- 01 May '05 05:56The vertices A and C of a triangle ABC lie on the circumference of a circle. The circle cuts the sides AB and CB at points X and Y respectively. IF AC=XC and Angle YXC = 40 degrees, find the size of Angle ABC.

& (note these are 2 different questions)

In a triangle ABC, Angle ABC = 112 degrees and AB = BC. D is a point on the side AB and E is a point on the side AC such that AE = ED = DB. Find the size of Angle BCD. - 02 May '05 03:06

By my calculation, I get that ang(ABC) should be 45 degrees.*Originally posted by phgao***The vertices A and C of a triangle ABC lie on the circumference of a circle. The circle cuts the sides AB and CB at points X and Y respectively. IF AC=XC and Angle YXC = 40 degrees, find the size of Angle ABC.** - 02 May '05 07:15 / 2 edits

hmmm...actually, i think i made a mistake earlier. I think ABC should be 40 for the first problem.*Originally posted by phgao***Can you provide proof? And what about the 2nd Q?**

My proof of the first question (I think this is right):

We are given that AC = XC. Therefore, it follows (law of sines, for example) that CAX = AXC. (Here my notation is that CAX refers to angle CAX)

So let CAX = AXC = x.

Also, let the radius of the circle be R.

It follows from the law of sines that XC/[sin(x)] = 2R = XC/[sin(XYC)].

It also follows from law of sines that AY/[sin(x+40)] = 2R = AY/[sin(ACY)].

We conclude from these two that:

sin(x) = sin(XYC) and

sin(x+40) = sin(ACY).

This does not mean that x = XYC and x+40 = ACY. In fact, these cannot both hold because then ABC would be 0 which doesn't make sense.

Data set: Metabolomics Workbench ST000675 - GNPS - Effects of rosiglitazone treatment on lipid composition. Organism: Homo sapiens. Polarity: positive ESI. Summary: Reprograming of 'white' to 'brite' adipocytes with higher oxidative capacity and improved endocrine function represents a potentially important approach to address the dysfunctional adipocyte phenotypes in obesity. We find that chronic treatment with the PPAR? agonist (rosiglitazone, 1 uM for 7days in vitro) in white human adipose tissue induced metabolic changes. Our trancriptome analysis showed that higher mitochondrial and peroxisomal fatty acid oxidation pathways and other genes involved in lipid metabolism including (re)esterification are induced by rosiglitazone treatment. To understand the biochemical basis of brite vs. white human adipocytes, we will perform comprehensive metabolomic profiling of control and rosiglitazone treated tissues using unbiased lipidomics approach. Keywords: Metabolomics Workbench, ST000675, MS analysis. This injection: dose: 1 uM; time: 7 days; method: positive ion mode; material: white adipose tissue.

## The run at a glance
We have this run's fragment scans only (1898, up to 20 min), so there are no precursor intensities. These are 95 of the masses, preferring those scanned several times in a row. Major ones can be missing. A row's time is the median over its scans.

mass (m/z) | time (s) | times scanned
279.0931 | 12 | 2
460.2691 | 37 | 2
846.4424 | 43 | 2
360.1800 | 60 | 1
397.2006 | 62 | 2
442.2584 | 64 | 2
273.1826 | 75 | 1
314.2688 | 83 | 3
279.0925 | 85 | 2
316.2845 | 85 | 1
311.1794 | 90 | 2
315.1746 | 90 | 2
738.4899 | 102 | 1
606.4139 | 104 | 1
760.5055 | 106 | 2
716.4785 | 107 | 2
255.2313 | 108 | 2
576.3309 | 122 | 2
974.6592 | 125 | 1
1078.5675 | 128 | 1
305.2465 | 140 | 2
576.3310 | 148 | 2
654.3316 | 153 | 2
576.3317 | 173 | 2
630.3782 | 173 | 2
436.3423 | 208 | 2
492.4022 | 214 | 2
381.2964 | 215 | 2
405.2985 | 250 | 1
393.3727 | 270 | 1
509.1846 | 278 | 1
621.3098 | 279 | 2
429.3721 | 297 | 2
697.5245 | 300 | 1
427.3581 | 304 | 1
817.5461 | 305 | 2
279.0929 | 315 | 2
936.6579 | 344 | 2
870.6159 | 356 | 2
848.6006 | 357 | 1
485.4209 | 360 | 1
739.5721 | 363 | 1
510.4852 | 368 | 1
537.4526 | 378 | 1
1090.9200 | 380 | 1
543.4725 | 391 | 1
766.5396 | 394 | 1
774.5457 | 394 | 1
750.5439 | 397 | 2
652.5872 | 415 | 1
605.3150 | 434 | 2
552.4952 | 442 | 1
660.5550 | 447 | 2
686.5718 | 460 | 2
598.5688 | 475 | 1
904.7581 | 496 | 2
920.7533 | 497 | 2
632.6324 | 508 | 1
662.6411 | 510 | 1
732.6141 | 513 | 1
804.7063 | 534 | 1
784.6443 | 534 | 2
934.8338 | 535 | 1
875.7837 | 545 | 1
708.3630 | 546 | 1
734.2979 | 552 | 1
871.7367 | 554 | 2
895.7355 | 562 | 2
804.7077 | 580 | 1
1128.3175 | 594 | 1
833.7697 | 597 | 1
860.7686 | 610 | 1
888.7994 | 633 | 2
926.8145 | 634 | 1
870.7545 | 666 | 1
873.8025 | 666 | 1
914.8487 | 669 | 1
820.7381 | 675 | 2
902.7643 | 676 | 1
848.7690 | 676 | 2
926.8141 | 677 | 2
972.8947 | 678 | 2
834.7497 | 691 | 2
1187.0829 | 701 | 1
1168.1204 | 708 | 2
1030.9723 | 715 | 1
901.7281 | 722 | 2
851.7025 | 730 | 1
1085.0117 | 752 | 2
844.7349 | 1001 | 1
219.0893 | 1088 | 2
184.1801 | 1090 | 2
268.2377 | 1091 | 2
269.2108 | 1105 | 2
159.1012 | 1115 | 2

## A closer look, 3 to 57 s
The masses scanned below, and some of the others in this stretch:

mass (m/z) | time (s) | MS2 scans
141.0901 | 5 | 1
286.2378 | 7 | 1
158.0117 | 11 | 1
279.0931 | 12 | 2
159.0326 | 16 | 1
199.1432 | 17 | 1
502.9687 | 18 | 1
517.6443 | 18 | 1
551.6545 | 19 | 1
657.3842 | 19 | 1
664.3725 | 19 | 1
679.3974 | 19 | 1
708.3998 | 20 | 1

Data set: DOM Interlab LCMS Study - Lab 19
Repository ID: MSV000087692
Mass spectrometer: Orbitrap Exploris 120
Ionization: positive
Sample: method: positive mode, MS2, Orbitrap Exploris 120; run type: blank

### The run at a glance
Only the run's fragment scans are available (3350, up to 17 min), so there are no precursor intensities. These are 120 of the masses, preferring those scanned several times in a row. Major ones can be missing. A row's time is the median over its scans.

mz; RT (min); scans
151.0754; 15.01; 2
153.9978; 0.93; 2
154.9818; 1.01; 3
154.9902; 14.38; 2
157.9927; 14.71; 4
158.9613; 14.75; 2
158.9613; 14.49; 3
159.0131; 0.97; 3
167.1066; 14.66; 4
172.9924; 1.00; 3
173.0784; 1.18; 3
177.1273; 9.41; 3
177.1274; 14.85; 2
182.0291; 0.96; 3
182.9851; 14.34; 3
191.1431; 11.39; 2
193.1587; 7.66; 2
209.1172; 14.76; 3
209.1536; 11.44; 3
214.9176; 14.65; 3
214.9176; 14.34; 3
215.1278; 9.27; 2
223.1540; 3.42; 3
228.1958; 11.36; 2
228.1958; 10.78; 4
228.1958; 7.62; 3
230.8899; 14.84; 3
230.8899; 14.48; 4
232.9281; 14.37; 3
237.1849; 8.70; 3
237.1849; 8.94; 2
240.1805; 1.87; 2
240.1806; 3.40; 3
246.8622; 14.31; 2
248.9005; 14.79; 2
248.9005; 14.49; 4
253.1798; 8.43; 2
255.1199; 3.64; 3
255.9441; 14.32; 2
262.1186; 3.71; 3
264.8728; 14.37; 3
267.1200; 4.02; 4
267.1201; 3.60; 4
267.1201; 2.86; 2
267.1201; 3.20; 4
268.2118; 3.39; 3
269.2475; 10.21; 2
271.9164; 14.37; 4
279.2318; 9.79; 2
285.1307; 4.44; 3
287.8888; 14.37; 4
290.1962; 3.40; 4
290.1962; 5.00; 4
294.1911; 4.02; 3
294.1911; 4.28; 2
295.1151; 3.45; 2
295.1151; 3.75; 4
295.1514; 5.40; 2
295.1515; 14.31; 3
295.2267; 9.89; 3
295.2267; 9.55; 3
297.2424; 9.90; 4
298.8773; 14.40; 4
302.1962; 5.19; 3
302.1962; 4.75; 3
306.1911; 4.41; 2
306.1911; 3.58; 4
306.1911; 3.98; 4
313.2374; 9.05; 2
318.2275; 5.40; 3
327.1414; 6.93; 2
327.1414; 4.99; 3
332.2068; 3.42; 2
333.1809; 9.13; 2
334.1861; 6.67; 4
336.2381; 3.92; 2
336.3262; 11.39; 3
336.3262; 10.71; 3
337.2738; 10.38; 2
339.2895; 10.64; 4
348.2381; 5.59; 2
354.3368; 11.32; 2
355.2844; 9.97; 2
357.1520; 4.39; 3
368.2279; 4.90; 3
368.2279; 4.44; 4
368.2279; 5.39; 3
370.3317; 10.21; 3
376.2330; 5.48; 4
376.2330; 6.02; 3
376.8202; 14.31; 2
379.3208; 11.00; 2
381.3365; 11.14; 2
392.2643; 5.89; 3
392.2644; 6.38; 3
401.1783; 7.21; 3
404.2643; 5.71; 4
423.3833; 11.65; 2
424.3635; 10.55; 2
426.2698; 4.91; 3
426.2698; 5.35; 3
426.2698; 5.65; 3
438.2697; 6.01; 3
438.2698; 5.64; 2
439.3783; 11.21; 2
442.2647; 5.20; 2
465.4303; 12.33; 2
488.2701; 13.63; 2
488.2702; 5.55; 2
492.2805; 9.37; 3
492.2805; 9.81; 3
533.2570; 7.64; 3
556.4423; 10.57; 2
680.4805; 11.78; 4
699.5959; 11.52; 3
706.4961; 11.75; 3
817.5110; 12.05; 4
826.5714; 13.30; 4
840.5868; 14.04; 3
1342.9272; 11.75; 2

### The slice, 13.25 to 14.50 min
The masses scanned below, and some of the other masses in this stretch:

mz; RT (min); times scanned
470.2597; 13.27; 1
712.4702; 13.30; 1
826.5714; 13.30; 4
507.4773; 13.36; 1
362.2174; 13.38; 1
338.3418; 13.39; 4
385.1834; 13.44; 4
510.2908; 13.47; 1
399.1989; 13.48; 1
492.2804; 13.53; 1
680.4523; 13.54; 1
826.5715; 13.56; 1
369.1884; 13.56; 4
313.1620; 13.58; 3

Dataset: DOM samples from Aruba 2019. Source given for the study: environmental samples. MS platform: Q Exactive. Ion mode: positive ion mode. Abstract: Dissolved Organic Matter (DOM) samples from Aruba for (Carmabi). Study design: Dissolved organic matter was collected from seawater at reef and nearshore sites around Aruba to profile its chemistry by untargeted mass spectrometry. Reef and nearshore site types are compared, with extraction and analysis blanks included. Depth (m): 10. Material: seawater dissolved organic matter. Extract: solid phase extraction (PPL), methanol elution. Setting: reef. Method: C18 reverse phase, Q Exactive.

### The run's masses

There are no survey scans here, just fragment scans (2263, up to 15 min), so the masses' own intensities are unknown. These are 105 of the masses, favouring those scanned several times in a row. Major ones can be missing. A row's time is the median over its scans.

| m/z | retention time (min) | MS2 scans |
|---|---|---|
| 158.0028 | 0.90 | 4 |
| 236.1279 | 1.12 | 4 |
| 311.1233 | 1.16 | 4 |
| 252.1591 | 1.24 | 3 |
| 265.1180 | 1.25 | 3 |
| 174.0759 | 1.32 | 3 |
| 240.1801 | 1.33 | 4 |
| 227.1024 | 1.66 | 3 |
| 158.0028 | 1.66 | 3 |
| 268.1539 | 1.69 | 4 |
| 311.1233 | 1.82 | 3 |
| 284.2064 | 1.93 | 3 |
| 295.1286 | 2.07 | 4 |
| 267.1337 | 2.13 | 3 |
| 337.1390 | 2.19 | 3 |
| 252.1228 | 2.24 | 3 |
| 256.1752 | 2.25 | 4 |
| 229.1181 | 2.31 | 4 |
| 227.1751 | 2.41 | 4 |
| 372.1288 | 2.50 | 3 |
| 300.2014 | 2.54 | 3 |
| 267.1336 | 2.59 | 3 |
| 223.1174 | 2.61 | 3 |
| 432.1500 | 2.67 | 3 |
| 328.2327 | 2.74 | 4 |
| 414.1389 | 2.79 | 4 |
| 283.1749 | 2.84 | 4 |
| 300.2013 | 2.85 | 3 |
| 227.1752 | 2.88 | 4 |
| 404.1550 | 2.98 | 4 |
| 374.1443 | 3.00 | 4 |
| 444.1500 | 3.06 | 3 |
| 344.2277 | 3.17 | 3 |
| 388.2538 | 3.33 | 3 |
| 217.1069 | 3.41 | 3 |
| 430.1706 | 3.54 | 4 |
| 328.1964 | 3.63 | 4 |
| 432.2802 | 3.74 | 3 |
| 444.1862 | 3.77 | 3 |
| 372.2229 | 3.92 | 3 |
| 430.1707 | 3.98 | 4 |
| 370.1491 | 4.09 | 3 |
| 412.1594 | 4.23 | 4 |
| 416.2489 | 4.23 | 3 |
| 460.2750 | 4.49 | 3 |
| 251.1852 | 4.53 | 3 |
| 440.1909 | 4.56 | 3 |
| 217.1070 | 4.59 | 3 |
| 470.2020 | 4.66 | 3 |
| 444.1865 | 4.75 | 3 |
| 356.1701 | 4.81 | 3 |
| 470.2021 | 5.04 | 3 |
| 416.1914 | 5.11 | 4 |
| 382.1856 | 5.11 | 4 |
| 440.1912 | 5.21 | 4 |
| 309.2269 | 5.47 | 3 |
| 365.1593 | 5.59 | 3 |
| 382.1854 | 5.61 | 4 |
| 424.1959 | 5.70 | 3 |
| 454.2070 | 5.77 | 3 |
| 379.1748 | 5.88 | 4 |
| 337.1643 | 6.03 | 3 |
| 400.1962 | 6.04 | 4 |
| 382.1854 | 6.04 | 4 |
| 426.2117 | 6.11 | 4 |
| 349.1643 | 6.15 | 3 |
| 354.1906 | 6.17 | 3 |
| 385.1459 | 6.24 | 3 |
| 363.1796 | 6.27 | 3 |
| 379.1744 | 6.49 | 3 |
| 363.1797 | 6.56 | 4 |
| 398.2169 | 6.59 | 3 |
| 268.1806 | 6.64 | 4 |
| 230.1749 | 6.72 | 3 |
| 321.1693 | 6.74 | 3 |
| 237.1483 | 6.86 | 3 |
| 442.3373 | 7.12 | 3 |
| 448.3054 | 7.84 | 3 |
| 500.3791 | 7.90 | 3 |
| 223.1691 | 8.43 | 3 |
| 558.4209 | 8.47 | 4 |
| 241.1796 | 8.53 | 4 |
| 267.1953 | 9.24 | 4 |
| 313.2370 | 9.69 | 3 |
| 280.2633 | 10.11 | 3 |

So the only solution I see that is in keeping with YXC = 40 is

XYC = 180-x and ACY = x+40. (for x < 90).

Then to find x, we just set the sum of angles within the circle to 360:

XAC + ACY + XYC + YXA = 360

-> x + (x+40) + (180-x) + (x+40) = 360

-> x = 50

Then it follows that ABC = 180 - XAC - ACY

-> ABC = 180 - (X) - (X+40) = 180 - 50 - 90 = 40

For the second problem, I was getting confused...I kept getting that the problem was not constrained, but I take it that it is, so I need to look at that problem again... - 02 May '05 08:07 / 4 edits

Okay, for the second problem, here is what I get, although I don't have a calculator handy, so I haven't simplified it to the numerical answer:*Originally posted by phgao***In a triangle ABC, Angle ABC = 112 degrees and AB = BC. D is a point on the side AB and E is a point on the side AC such that AE = ED = DB. Find the size of Angle BCD.**

We are given that ABC = 112, and AB = BC. We are also given that AE = ED = DB.

From these, we know that BDC = (68 - BCD)

So we invoke the Law of Sines:

BC/[sin(68 - BCD)] = DB/[sin(BCD)]

Also, AB/[sin(AEB = 129)] = AE/[sin(ABE = 17)].

Then noting that DB = AE and AB = BC, we can simplify these two equations to solve for BCD. When I do that, I get:

cot(BCD) = [(sin(129))/(sin(68)sin(17))] + cot(68)

I don't have a calculator to see what number I get.

Does this look right to you? - 02 May '05 16:33

Now that I have my trusty calculator,*Originally posted by davegage***Okay, for the second problem, here is what I get, although I don't have a calculator handy, so I haven't simplified it to the numerical answer:**

We are given that ABC = 112, and AB = BC. We are also given that AE = ED = DB.

From these, we know that BDC = (68 - BCD)

So we invoke the Law of Sines:

BC/[sin(68 - BCD)] = DB/[sin(BCD)]

Also, AB/ ...[text shortened]... cot(68)

I don't have a calculator to see what number I get.

Does this look right to you?

I get that for Question 2, BCD = 17.